Game Development Reference
The Wave Warp Effect
Finally, we come to the Wave Warp effect (not to be confused
with the Wave World effect in the Simulation category). I really
like this effect. The Wave Warp effect applies different types of
wavy distortions to a layer. This effect also autoanimates. Another
aspect of this effect that I like is that there are many different
types of wave shapes that you can use, and they are all very dif-
ferent. The results are fairly high quality, and you also have con-
trol over the Pinning. For creating interesting motion graphics,
the Wave Warp effect is a terrifi c asset.
Let's take one last gander at the Distort.aep project from
the Chapter 7 folder of the exercise fi les. Apply the Wave Warp
effect to the dotted line layer in the Motion Graphics comp.
Immediately, the line is distorted and will animate when played
back. All the settings here are similar to what we've seen in other
effects in this chapter (such as the Ripple effect), so we don't need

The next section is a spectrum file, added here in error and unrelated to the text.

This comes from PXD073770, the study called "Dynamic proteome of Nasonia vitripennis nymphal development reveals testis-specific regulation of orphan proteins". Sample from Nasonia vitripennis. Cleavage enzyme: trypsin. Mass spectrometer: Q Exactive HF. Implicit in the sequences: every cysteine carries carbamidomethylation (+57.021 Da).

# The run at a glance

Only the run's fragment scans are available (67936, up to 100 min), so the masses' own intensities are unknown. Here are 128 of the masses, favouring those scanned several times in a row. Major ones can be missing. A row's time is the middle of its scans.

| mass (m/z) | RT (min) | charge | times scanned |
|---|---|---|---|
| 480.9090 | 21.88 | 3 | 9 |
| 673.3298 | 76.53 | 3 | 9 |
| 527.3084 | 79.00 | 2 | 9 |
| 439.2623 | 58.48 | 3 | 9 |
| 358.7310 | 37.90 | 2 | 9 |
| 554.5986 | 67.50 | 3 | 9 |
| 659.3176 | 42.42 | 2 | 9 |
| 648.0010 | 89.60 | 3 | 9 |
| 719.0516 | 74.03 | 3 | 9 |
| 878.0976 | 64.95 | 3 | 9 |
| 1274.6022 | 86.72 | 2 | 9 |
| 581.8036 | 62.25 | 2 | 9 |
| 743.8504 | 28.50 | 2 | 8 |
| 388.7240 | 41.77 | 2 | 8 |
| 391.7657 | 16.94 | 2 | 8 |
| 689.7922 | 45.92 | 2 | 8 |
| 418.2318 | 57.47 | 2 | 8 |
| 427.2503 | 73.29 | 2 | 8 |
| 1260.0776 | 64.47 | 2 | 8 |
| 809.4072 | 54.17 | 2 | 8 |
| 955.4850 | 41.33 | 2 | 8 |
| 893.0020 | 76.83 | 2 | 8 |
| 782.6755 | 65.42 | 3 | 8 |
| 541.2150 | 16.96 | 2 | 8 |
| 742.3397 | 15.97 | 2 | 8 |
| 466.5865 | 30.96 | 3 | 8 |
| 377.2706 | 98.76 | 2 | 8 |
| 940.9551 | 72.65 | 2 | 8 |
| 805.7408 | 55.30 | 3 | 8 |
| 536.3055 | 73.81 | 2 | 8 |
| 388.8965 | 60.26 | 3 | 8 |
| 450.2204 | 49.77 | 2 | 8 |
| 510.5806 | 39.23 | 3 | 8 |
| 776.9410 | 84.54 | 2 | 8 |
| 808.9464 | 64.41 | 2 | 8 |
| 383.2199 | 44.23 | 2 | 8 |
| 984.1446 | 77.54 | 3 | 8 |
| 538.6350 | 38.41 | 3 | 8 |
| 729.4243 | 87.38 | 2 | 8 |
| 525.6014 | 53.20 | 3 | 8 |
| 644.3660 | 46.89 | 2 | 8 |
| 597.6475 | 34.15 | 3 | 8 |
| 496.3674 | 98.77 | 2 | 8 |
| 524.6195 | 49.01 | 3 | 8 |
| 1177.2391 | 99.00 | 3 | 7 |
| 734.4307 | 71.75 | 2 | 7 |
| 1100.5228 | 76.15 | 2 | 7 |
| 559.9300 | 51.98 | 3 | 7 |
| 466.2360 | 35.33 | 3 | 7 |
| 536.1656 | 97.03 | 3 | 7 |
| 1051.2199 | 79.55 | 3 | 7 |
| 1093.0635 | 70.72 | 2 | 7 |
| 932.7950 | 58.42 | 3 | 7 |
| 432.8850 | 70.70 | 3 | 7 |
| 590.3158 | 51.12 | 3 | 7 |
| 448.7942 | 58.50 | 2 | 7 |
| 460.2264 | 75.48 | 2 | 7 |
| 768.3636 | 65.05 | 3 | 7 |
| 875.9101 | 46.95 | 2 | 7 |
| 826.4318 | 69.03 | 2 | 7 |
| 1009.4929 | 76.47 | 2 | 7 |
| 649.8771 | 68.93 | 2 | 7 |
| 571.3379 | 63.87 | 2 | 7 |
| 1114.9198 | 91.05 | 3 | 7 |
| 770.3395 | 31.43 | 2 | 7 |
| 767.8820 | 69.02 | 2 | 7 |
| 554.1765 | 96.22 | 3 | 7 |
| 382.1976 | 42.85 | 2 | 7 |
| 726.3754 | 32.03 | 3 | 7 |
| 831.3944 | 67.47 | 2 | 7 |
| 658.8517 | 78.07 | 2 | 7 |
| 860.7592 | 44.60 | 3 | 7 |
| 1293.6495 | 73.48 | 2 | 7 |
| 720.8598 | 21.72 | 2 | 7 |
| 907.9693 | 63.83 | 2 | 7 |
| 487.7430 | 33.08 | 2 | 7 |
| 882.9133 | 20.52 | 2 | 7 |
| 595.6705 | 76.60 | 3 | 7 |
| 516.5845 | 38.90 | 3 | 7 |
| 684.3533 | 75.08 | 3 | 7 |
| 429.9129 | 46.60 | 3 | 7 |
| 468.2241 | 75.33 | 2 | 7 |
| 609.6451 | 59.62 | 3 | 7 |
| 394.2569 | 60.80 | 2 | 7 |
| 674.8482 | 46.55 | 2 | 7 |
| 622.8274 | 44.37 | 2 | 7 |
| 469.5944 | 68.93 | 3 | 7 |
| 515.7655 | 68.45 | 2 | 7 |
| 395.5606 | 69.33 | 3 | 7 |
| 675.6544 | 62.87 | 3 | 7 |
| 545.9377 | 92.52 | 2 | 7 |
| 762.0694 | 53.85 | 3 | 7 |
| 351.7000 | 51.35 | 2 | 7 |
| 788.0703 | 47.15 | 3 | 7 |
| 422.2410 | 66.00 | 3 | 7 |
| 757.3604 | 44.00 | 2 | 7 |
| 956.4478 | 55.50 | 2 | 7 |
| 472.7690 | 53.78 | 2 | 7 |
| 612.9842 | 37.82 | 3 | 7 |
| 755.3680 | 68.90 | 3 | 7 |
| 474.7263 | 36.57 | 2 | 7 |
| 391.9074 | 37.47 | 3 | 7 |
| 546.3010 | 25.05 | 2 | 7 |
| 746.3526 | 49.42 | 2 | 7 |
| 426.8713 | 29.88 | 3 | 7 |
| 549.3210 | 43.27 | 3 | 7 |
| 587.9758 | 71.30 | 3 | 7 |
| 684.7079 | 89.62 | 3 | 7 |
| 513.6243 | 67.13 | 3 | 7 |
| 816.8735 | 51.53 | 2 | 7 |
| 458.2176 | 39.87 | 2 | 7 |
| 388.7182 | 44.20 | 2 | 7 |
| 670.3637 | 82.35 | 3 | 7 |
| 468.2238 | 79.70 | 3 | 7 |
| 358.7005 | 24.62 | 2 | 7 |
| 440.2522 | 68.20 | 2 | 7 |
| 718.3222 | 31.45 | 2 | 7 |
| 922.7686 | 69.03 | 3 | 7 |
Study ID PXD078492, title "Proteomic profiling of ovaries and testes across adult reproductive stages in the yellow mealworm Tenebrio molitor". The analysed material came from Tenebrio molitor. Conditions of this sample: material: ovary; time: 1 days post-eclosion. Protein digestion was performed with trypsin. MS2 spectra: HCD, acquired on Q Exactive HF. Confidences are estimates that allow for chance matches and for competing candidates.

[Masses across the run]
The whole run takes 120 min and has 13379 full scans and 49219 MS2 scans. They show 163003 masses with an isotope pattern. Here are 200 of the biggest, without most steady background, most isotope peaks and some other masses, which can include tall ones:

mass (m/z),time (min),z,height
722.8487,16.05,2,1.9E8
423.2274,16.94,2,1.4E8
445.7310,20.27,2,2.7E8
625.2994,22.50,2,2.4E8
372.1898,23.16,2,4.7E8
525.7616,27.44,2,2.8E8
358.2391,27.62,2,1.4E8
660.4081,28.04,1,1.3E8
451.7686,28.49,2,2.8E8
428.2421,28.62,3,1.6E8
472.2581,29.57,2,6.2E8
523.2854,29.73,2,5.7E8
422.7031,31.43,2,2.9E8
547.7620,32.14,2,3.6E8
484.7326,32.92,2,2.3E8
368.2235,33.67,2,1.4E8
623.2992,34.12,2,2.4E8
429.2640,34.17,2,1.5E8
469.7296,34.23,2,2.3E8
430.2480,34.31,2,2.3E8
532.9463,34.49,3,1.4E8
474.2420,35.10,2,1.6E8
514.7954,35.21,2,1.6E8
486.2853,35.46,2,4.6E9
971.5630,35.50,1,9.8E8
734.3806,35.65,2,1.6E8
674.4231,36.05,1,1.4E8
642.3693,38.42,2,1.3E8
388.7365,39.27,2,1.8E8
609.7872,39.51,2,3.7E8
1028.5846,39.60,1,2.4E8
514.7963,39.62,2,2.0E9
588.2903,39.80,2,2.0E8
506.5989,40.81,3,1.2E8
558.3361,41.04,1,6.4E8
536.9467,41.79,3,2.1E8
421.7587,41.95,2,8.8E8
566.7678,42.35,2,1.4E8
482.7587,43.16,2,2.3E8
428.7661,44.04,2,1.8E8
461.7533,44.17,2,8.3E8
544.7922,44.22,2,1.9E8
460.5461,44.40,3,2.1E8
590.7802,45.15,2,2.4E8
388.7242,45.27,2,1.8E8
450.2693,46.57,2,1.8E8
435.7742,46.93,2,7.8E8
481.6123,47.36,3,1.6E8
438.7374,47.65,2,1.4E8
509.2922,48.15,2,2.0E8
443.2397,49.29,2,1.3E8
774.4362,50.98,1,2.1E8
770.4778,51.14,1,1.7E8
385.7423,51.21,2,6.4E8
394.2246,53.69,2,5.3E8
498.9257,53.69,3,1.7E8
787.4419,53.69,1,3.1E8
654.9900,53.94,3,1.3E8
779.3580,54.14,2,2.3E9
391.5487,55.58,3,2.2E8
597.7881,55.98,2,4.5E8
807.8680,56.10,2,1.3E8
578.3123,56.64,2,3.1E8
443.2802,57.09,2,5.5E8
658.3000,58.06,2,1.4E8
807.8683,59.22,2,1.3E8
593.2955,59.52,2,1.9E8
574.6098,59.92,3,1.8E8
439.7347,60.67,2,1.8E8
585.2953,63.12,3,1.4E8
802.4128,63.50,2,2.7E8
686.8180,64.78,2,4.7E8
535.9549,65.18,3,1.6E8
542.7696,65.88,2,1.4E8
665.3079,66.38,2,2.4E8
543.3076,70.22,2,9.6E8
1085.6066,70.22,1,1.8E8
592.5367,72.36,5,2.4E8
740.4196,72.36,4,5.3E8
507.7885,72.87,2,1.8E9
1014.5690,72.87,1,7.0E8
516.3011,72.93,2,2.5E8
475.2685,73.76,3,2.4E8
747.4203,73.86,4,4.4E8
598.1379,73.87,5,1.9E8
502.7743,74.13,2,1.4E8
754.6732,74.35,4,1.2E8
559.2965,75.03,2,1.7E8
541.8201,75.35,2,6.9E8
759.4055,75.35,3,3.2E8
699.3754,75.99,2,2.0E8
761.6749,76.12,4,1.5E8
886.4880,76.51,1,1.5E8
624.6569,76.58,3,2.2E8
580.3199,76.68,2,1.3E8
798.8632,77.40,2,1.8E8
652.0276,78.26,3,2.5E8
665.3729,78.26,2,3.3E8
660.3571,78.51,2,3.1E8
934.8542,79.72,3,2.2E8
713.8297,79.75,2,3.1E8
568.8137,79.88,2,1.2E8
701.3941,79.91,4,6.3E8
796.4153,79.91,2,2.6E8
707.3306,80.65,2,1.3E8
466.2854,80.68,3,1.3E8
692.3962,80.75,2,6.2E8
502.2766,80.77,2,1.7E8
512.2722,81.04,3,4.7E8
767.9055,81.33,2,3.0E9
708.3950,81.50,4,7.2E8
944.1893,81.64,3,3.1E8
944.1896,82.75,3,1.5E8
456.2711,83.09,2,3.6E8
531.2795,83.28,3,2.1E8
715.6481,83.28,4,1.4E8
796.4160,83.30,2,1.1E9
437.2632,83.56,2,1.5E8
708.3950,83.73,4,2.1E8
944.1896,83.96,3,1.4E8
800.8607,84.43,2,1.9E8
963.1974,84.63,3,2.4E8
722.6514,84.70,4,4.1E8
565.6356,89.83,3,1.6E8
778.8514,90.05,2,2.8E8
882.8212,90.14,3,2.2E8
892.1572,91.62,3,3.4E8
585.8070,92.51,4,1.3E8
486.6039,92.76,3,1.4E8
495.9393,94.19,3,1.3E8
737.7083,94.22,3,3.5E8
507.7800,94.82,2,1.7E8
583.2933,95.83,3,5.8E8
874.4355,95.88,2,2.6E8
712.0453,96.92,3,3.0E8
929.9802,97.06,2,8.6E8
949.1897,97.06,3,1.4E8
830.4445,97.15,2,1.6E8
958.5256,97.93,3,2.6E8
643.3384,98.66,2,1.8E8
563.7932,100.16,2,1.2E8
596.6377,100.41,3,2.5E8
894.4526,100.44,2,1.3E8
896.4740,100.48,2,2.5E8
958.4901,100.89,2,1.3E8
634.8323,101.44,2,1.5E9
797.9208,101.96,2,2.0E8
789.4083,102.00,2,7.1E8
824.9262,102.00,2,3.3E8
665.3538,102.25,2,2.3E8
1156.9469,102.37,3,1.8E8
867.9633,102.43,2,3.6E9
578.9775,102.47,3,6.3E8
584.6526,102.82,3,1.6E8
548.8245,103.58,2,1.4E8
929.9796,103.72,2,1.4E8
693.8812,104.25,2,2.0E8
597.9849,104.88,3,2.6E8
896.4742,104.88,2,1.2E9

to cover those again here. But what I do want to do is to show you
how different the various wave types are. Before we do that, I'm
going to increase my Wave Height value to 70 to make the wave
distortion more prominent.
Normally, I wouldn't take the time to show you what every sin-
gle option of a particular property does. But the Wave Type effect
changes the results so radically, that it may be a great undis-
covered tool for creating motion graphics. Let's say you wanted
to create a series of slashes, half circles, waves of noise, or small
bars. You might not think of it that way, but the Wave Warp effect
is capable of creating all these patterns and more. Just create
a simple line with a masked solid or a shape layer, use a blend
mode if desired, and apply the Wave Warp effect and one of these
presets to create instant animated textures (Figs. 7.102-7.110).
Figure 7.102 The Wave Warp
effect, with the Wave Height
setting at 70, and the Wave Type
set to the default value—Sine.